Objective: To systematically review studies and meta-analyze the literature on the association of maternal and/or index child's coffee, tea, and cola consumption with subsequent development of childhood leukemia and its major subtypes.
Methods: Eligible studies were identified through a detailed algorithm and hand-search of eligible articles' references; thereafter, summary-effect estimates were calculated by leukemia subtype and dose-response meta-analyses were performed.
Results: Twelve case-control studies, comprising a total of 3649 cases and 5705 controls, were included. High maternal coffee consumption was positively associated with acute lymphoblastic leukemia (ALL; OR: 1.43, 95%CI: 1.22-1.68) and acute myeloid leukemia (AML; OR: 2.52, 95%CI: 1.59-3.57). Any or low to moderate maternal cola consumption was also positively associated with overall leukemia (AL) and ALL, A linear trend between coffee and cola consumption and childhood leukemia was observed in the dose-response analyses. On the contrary, low to moderate tea consumption was inversely associated with AL (OR: 0.85, 95%CI: 0.75-0.97), although the trend was non-significant. A null association between offspring's cola consumption and leukemia was noted.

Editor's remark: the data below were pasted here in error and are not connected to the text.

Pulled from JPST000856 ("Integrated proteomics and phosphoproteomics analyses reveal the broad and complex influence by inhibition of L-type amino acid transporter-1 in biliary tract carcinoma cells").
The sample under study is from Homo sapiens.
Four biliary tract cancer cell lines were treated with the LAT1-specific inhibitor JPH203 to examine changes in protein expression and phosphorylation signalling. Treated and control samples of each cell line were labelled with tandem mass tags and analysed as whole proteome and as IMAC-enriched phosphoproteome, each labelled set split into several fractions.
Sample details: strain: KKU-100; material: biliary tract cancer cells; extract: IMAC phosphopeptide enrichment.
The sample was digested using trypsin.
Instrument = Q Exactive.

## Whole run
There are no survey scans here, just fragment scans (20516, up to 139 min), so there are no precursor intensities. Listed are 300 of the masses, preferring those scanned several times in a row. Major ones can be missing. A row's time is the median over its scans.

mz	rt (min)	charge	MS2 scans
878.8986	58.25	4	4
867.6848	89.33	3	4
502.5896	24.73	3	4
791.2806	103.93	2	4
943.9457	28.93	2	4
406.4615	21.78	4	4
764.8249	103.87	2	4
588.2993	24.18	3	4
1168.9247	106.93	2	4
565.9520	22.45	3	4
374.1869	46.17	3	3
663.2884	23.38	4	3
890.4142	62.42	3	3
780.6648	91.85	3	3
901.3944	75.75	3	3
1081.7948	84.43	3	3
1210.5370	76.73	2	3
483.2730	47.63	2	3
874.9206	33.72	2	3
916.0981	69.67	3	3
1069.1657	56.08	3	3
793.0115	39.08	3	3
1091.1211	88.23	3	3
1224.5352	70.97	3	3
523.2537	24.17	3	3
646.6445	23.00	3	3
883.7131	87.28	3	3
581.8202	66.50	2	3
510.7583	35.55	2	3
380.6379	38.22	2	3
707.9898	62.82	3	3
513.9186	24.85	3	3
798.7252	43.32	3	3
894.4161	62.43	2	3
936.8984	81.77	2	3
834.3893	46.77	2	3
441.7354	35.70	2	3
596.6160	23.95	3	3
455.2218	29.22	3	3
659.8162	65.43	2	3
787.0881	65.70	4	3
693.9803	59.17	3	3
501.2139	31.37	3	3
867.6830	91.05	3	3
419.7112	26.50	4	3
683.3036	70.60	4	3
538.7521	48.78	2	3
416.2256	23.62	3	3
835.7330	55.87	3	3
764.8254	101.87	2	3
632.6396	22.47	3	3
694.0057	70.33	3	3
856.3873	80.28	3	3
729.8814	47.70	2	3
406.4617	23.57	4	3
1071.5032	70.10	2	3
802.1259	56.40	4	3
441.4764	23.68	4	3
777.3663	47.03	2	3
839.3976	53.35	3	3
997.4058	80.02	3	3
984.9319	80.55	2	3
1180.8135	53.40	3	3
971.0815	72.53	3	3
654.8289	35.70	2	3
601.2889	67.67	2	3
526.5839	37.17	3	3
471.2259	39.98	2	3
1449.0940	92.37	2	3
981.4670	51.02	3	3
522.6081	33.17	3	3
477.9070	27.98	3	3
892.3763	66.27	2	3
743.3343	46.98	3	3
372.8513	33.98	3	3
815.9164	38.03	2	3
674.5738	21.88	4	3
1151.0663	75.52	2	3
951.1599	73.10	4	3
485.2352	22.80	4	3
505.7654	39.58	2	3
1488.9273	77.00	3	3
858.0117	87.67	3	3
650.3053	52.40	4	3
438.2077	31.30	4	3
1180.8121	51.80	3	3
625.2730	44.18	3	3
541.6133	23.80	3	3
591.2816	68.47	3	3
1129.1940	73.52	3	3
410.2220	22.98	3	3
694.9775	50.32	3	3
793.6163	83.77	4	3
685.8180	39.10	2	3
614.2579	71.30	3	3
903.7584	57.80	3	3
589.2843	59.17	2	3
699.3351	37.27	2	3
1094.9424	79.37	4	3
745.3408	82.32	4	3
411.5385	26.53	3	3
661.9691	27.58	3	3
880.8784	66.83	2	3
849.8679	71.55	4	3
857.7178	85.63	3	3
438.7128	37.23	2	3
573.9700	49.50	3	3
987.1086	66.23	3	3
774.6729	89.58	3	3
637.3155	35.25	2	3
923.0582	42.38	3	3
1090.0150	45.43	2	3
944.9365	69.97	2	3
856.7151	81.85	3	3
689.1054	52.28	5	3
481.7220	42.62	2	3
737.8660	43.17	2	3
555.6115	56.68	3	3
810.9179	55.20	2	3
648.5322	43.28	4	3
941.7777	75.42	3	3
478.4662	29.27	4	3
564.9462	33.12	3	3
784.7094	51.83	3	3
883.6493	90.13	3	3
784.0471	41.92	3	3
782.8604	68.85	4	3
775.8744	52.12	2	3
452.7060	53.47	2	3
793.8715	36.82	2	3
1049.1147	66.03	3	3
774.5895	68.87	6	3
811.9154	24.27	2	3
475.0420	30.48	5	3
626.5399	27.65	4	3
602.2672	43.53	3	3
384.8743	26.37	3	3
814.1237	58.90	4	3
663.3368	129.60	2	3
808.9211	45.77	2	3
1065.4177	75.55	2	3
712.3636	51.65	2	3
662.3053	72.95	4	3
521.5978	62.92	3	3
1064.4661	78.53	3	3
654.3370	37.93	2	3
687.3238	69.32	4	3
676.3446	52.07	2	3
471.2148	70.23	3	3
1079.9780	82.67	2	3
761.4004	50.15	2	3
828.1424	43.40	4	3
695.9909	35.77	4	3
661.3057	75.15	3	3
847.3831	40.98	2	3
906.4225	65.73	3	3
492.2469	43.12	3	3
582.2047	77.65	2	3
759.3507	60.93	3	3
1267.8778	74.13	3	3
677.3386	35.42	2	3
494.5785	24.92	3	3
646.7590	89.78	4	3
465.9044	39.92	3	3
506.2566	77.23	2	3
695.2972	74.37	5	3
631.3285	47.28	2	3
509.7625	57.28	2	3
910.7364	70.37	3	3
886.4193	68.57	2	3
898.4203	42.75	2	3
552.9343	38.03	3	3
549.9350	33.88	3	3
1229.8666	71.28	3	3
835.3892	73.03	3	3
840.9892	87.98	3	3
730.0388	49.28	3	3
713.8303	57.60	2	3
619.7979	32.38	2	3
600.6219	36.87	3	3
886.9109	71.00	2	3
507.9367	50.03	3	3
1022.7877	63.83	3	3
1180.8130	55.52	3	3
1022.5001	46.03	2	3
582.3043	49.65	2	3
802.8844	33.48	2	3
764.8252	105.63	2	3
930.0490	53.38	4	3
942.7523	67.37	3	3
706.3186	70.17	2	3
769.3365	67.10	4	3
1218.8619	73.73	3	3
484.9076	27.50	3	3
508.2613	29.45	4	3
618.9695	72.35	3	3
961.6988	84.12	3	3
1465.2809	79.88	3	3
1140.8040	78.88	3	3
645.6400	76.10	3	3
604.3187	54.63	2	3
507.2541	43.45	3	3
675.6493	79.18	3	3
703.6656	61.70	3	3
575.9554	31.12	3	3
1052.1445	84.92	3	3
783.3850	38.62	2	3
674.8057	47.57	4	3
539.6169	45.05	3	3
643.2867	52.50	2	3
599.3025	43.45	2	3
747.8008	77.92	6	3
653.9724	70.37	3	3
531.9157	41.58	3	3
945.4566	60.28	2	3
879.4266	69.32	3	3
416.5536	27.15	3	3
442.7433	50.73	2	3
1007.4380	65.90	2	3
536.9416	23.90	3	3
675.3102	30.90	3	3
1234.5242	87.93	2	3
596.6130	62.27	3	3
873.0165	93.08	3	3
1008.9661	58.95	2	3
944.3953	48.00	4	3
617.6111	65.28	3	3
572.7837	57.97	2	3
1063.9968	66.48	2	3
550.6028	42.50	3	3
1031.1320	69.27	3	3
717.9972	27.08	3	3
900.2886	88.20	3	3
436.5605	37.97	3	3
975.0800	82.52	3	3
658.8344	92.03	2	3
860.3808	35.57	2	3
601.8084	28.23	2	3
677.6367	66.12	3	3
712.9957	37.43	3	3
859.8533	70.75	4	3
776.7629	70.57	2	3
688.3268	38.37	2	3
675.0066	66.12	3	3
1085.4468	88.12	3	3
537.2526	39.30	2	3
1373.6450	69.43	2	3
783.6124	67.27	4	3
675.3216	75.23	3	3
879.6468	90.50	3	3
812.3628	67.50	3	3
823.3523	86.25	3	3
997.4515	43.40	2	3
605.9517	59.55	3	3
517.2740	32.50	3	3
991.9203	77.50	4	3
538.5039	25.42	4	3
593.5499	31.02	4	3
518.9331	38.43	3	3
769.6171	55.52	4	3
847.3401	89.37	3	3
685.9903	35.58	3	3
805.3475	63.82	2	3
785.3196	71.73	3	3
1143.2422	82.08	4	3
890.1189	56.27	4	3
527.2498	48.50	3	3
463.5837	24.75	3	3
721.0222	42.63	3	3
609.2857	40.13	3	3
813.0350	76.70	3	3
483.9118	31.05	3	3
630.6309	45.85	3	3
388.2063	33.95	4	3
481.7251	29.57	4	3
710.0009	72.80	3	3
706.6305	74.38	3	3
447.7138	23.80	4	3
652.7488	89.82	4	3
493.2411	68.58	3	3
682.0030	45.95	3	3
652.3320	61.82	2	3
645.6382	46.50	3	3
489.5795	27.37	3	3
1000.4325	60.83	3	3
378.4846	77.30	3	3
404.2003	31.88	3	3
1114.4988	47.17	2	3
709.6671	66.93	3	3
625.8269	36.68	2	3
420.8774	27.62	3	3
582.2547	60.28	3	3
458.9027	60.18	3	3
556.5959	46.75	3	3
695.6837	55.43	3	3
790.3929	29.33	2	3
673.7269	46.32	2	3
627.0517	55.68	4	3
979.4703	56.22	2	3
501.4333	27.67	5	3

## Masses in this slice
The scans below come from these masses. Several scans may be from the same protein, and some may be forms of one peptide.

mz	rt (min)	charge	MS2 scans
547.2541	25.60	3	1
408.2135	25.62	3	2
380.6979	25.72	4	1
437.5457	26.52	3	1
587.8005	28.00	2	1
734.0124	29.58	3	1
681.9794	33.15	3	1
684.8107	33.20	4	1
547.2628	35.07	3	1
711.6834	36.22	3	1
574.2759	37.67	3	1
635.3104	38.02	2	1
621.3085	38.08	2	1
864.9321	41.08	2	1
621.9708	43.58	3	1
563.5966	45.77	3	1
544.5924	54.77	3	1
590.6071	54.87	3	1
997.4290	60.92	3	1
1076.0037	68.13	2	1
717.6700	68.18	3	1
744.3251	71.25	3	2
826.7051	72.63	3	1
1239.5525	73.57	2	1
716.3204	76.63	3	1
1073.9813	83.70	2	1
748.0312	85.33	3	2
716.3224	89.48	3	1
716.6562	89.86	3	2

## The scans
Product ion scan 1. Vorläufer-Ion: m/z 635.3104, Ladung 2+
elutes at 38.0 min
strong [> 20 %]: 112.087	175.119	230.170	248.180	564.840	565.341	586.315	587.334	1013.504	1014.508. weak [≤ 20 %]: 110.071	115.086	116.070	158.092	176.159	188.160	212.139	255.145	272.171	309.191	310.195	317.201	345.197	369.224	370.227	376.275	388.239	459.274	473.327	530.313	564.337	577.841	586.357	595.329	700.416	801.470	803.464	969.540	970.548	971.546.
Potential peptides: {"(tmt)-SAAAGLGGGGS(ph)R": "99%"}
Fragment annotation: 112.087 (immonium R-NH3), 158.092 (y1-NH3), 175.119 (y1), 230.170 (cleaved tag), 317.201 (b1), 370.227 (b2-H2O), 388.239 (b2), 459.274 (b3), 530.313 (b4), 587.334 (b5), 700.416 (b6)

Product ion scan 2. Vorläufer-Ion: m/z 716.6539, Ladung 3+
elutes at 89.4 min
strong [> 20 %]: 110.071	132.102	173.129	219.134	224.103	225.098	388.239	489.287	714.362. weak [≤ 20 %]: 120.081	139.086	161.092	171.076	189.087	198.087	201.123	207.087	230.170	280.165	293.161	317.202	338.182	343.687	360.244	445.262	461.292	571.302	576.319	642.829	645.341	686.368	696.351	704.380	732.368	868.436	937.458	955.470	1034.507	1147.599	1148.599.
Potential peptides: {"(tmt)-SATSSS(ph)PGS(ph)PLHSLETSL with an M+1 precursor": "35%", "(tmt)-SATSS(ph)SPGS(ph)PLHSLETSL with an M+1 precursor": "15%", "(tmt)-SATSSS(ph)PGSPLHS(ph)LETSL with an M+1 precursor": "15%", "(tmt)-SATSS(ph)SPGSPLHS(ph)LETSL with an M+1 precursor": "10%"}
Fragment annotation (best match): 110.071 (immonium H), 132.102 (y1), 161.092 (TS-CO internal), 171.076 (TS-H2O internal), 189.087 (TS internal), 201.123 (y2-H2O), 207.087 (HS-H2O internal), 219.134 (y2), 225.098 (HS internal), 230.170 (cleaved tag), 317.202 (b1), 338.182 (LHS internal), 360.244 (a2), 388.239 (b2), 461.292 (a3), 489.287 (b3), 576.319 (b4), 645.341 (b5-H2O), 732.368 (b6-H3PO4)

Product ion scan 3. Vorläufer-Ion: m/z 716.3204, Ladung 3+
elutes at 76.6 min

Conclusions: Our findings confirm the detrimental association between maternal coffee consumption and childhood leukemia risk and provide indications for a similar role of maternal cola intake. In contrast, an inverse association with tea was found, implying that other micronutrients contained in this beverage could potentially counterbalance the deleterious effects of caffeine. Further research should focus on the intake of specific micronutrients, different types of coffee and tea, specific immunophenotypes of the disease, and the modifying effect of genetic polymorphisms.
Keywords: Caffeinated beverages; Childhood acute leukemia; Childhood nutrition; Coffee; Cola; Maternal nutrition; Tea.
Copyright © 2015. Published by Elsevier Ltd.